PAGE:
The researchers at Max Planck revisited the ideas of Ashcroft from 50 years ago and looked into hydrogen-based materials that exhibit the high-frequency lattice vibrations thought to be so important. Choosing H2S possibly because of its complex phase diagram (or possibly by trial error/chance), they squeezed the substance to high pressures, a method that is known to assist in creating superconducting phase transitions. The way experimentalists do this is quite cool – they use an anvil cell in which two diamonds squeeze the substance from both sides to incredibly high pressures.
Amazingly, the researchers found a superconducting state for H2S at Tc = 190 K by applying a pressure of P = 150 GPa! GPa is a gigapascal. To put this in perspective, the pressure you feel from all the mass in an atmospheric column above you is about 0.0001 GPa, so this is a pressure of 1.5 million atmospheres pushing down on you. So, yes, this finding isn’t exactly useful for everyday applications that you would want to work at lower pressures. But the mere existence of this high critical temperature for a conventional BCS superconductor is monumental, surpassing previous Tc records by 160 K, after many thought BCS theory was basically useless after 30K! This will motivate many, many researchers to pursue conventional superconductivity again, likely in hydrogen-based molecules, and the more minds being applied, the faster progress will be made.
These results definitely need to be replicated, but the authors included a thorough analysis of all the classic measurements used to show BCS-type superconductivity. First, they measured resistance as a function of the material’s temperature at increasing pressures, shown below on the left:You can see the resistance (y-axis) decreases as more pressure (each line signifies a different pressure) is applied in the anvil cell, and a critical point in temperature occurs when the resistance dramatically drops to zero. This is a first clear sign of superconductivity. Second, shown above on the right, the researchers compared sulfur hydride with sulfur deuteride, in which hydrogen is replaced with deuterium, a heavier hydrogen isotope that contains a neutron. BCS theory predicts that lighter atoms lead to higher frequency lattice vibrations and a higher critical temperature, which is exactly what the authors find above. The sulfur deuteride (red line) has a Tc = 90 K, about half that of H2S (green line). This is the first test to show that conventional Cooper pair formation is probably the type of superconductivity at play in sulfur hydride.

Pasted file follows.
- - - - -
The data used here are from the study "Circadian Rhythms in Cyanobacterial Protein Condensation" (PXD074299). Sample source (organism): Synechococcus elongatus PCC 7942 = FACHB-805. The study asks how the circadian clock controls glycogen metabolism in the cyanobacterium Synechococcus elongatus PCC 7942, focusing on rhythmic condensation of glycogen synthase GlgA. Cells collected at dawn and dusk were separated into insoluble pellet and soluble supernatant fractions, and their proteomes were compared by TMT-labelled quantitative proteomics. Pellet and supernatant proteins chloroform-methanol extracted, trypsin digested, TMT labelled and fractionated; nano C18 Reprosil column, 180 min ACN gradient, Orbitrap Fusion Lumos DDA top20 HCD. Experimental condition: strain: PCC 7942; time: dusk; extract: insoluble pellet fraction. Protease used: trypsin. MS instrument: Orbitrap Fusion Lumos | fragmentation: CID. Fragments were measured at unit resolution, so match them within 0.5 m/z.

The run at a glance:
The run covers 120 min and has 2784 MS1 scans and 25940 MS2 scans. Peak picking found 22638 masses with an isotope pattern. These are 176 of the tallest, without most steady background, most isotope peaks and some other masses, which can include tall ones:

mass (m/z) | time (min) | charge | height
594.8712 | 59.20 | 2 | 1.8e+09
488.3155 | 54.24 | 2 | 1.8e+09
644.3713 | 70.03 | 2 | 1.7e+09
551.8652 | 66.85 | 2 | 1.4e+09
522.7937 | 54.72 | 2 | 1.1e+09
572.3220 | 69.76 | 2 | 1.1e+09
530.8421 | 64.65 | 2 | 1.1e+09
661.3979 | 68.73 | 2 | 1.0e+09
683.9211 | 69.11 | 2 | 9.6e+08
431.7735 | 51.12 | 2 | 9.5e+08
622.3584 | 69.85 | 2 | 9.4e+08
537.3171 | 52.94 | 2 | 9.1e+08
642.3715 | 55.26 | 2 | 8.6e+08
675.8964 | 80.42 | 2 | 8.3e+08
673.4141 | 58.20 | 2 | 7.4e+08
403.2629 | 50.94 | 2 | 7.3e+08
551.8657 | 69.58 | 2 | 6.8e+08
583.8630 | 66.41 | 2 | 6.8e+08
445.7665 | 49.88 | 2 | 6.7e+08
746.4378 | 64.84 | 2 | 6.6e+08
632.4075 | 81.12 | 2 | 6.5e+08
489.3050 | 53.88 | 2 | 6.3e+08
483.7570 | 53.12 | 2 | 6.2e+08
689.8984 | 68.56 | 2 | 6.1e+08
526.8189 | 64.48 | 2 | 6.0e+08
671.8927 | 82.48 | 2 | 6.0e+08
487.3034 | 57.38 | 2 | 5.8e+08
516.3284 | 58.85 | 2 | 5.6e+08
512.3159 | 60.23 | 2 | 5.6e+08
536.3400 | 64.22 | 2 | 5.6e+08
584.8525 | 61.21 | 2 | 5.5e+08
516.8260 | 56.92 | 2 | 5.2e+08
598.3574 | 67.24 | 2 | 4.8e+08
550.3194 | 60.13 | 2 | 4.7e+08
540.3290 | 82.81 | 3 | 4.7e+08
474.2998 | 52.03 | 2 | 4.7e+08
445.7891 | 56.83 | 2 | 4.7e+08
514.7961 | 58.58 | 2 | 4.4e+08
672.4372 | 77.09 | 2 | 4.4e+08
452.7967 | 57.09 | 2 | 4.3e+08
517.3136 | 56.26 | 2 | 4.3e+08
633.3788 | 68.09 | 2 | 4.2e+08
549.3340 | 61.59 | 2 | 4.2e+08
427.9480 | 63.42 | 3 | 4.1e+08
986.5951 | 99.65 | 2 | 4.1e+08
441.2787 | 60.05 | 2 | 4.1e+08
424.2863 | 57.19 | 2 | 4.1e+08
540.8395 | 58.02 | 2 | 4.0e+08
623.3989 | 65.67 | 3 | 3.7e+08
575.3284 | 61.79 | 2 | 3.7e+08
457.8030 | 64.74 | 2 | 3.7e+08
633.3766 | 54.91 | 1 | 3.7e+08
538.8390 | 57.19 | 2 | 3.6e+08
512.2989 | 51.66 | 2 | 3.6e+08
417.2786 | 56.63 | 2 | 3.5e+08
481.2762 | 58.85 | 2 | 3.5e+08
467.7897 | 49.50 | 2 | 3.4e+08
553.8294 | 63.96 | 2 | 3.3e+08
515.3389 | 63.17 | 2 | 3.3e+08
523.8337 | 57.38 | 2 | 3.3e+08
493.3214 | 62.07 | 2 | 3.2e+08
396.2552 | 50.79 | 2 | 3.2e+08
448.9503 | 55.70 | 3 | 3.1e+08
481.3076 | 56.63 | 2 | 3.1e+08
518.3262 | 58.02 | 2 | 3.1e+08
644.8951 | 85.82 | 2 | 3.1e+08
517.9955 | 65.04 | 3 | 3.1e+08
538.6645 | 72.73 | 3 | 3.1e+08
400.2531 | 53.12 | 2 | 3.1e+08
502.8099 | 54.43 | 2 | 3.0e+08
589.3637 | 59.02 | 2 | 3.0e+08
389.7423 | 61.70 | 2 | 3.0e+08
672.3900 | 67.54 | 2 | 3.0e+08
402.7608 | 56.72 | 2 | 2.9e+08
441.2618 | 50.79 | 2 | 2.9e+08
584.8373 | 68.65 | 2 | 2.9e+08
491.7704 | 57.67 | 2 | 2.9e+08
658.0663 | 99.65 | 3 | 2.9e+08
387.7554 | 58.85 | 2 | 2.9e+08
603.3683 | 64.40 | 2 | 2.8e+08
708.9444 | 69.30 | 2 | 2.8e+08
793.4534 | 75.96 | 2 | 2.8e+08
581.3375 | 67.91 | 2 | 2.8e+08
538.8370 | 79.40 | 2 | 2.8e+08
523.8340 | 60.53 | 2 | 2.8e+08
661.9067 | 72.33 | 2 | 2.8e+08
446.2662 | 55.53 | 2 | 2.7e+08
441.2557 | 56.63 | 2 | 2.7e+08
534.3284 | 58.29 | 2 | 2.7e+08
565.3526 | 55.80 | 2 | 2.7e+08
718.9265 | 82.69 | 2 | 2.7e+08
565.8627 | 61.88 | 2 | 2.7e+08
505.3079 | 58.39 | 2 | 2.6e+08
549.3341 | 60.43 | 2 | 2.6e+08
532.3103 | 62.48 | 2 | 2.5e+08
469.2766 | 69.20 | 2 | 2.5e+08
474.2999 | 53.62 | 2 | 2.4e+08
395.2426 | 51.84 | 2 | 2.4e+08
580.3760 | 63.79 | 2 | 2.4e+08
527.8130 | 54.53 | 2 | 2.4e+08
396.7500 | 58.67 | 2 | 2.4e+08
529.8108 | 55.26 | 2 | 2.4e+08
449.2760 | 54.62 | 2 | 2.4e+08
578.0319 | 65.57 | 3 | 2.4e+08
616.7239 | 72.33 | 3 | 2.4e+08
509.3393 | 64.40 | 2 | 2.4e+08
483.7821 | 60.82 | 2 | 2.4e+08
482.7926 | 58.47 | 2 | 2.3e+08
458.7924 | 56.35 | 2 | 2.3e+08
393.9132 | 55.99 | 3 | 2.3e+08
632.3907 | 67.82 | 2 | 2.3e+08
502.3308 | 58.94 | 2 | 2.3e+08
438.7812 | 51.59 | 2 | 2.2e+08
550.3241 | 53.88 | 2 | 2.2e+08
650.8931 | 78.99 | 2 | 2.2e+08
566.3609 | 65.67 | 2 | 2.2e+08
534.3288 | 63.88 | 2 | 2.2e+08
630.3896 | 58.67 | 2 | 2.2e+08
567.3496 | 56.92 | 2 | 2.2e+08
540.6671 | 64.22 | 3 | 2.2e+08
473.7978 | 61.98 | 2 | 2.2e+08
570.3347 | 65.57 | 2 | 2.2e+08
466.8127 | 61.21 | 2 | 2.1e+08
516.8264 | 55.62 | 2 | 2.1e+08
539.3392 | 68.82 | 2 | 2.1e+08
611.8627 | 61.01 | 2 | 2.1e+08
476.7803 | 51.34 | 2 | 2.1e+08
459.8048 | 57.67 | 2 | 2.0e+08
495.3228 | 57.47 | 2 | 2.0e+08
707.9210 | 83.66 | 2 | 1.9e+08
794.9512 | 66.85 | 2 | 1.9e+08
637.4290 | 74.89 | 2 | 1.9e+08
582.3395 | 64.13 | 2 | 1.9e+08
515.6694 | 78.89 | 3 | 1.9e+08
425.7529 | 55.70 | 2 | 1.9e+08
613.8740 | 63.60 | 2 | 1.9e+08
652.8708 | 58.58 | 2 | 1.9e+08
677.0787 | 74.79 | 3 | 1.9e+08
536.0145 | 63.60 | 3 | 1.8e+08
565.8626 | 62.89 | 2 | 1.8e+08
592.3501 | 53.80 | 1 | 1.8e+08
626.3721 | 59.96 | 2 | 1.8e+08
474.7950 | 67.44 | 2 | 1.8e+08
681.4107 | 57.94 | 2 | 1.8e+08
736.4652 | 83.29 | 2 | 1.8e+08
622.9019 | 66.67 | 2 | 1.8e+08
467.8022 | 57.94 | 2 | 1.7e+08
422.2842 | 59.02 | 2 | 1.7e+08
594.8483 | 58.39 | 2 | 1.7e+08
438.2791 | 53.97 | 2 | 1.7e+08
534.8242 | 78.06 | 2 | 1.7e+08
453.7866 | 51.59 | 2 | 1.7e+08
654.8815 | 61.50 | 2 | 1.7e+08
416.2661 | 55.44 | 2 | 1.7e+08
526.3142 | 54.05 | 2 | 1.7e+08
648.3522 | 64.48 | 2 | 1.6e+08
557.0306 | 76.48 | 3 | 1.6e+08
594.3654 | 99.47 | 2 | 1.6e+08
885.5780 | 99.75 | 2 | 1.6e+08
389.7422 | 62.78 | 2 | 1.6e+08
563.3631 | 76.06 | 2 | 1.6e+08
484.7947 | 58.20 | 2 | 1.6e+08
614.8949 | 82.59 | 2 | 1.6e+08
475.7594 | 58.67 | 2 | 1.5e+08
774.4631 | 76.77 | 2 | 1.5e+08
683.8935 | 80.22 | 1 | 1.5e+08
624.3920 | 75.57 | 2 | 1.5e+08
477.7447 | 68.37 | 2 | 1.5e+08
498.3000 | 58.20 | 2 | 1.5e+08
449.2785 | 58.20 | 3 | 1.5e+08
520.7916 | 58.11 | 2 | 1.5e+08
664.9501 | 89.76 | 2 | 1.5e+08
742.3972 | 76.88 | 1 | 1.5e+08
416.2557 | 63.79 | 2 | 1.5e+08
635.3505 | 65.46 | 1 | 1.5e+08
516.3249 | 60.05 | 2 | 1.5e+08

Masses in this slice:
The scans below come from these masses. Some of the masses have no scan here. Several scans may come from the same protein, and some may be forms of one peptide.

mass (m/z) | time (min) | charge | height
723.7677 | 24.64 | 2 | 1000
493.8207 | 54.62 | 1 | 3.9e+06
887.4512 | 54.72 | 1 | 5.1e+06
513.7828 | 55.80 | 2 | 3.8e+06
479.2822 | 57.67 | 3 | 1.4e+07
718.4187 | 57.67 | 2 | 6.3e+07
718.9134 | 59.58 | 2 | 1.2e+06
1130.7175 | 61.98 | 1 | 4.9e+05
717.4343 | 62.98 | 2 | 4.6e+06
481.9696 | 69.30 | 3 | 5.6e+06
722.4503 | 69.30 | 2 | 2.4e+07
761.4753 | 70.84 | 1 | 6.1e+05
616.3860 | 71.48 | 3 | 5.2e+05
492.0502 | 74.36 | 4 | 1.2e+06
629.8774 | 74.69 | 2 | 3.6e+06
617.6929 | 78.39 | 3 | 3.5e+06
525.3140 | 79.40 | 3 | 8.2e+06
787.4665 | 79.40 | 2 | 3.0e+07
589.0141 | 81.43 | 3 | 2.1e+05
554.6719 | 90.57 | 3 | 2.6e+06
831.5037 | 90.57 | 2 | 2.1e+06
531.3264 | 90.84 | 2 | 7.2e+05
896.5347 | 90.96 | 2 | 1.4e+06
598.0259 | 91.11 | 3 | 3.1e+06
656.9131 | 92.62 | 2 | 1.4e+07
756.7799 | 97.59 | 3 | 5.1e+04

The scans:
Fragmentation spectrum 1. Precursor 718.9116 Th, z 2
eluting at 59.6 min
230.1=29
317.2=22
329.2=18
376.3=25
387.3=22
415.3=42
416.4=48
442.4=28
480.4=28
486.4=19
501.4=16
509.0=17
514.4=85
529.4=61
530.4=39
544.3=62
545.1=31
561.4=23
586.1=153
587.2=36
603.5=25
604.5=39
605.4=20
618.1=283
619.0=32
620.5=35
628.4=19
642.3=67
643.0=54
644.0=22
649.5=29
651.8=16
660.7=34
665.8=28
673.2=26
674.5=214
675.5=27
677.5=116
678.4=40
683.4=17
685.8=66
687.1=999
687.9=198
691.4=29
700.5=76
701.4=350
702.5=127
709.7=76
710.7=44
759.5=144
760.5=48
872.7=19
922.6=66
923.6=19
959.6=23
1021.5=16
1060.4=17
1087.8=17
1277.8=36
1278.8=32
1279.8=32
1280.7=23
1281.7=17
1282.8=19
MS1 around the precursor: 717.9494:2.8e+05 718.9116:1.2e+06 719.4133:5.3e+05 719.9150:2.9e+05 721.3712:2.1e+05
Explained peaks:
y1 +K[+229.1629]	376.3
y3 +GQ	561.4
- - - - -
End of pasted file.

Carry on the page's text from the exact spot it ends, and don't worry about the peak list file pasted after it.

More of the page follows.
The final test for BCS superconductivity uses magnetic fields. BCS theory predicts the so-called Meissner effect, stating that conventional superconductors should expel all magnetic fields. Conversely, strong applied magnetic fields can destroy existing superconductivity, which the authors test and report in the results shown below.As seen here, increasing magnetic field strength (each curve represents a different strength measured in Teslas), leads to lower and lower critical temperatures, measured along the x-axis. This is an indication that the magnetic field is destroying the superconducting state and another strong piece of evidence that this is conventional superconductivity.
The next step for the authors of this paper will be to examine other materials made of hydrogen and carbon instead of sulfur – fullerenes, graphane, and aromatic hydrocarbons. A key improvement on the current findings will be to find a way other than pressure to increase the superconducting critical temperature. Doping of these materials is one possible route and theoretical work providing options for suitable dopants will be important complements to ongoing experimental work. It’s always exciting for the scientific community when a finding like this opens up so many new avenues of research!
P.S. I’d like to thank my colleague, Robert Hembree, for letting me know about this article!
A. P. Drozdov, M. I. Eremets, & I. A. Troyan (2014). Conventional superconductivity at 190 K at high pressures arXiv arXiv: 1412.0460v1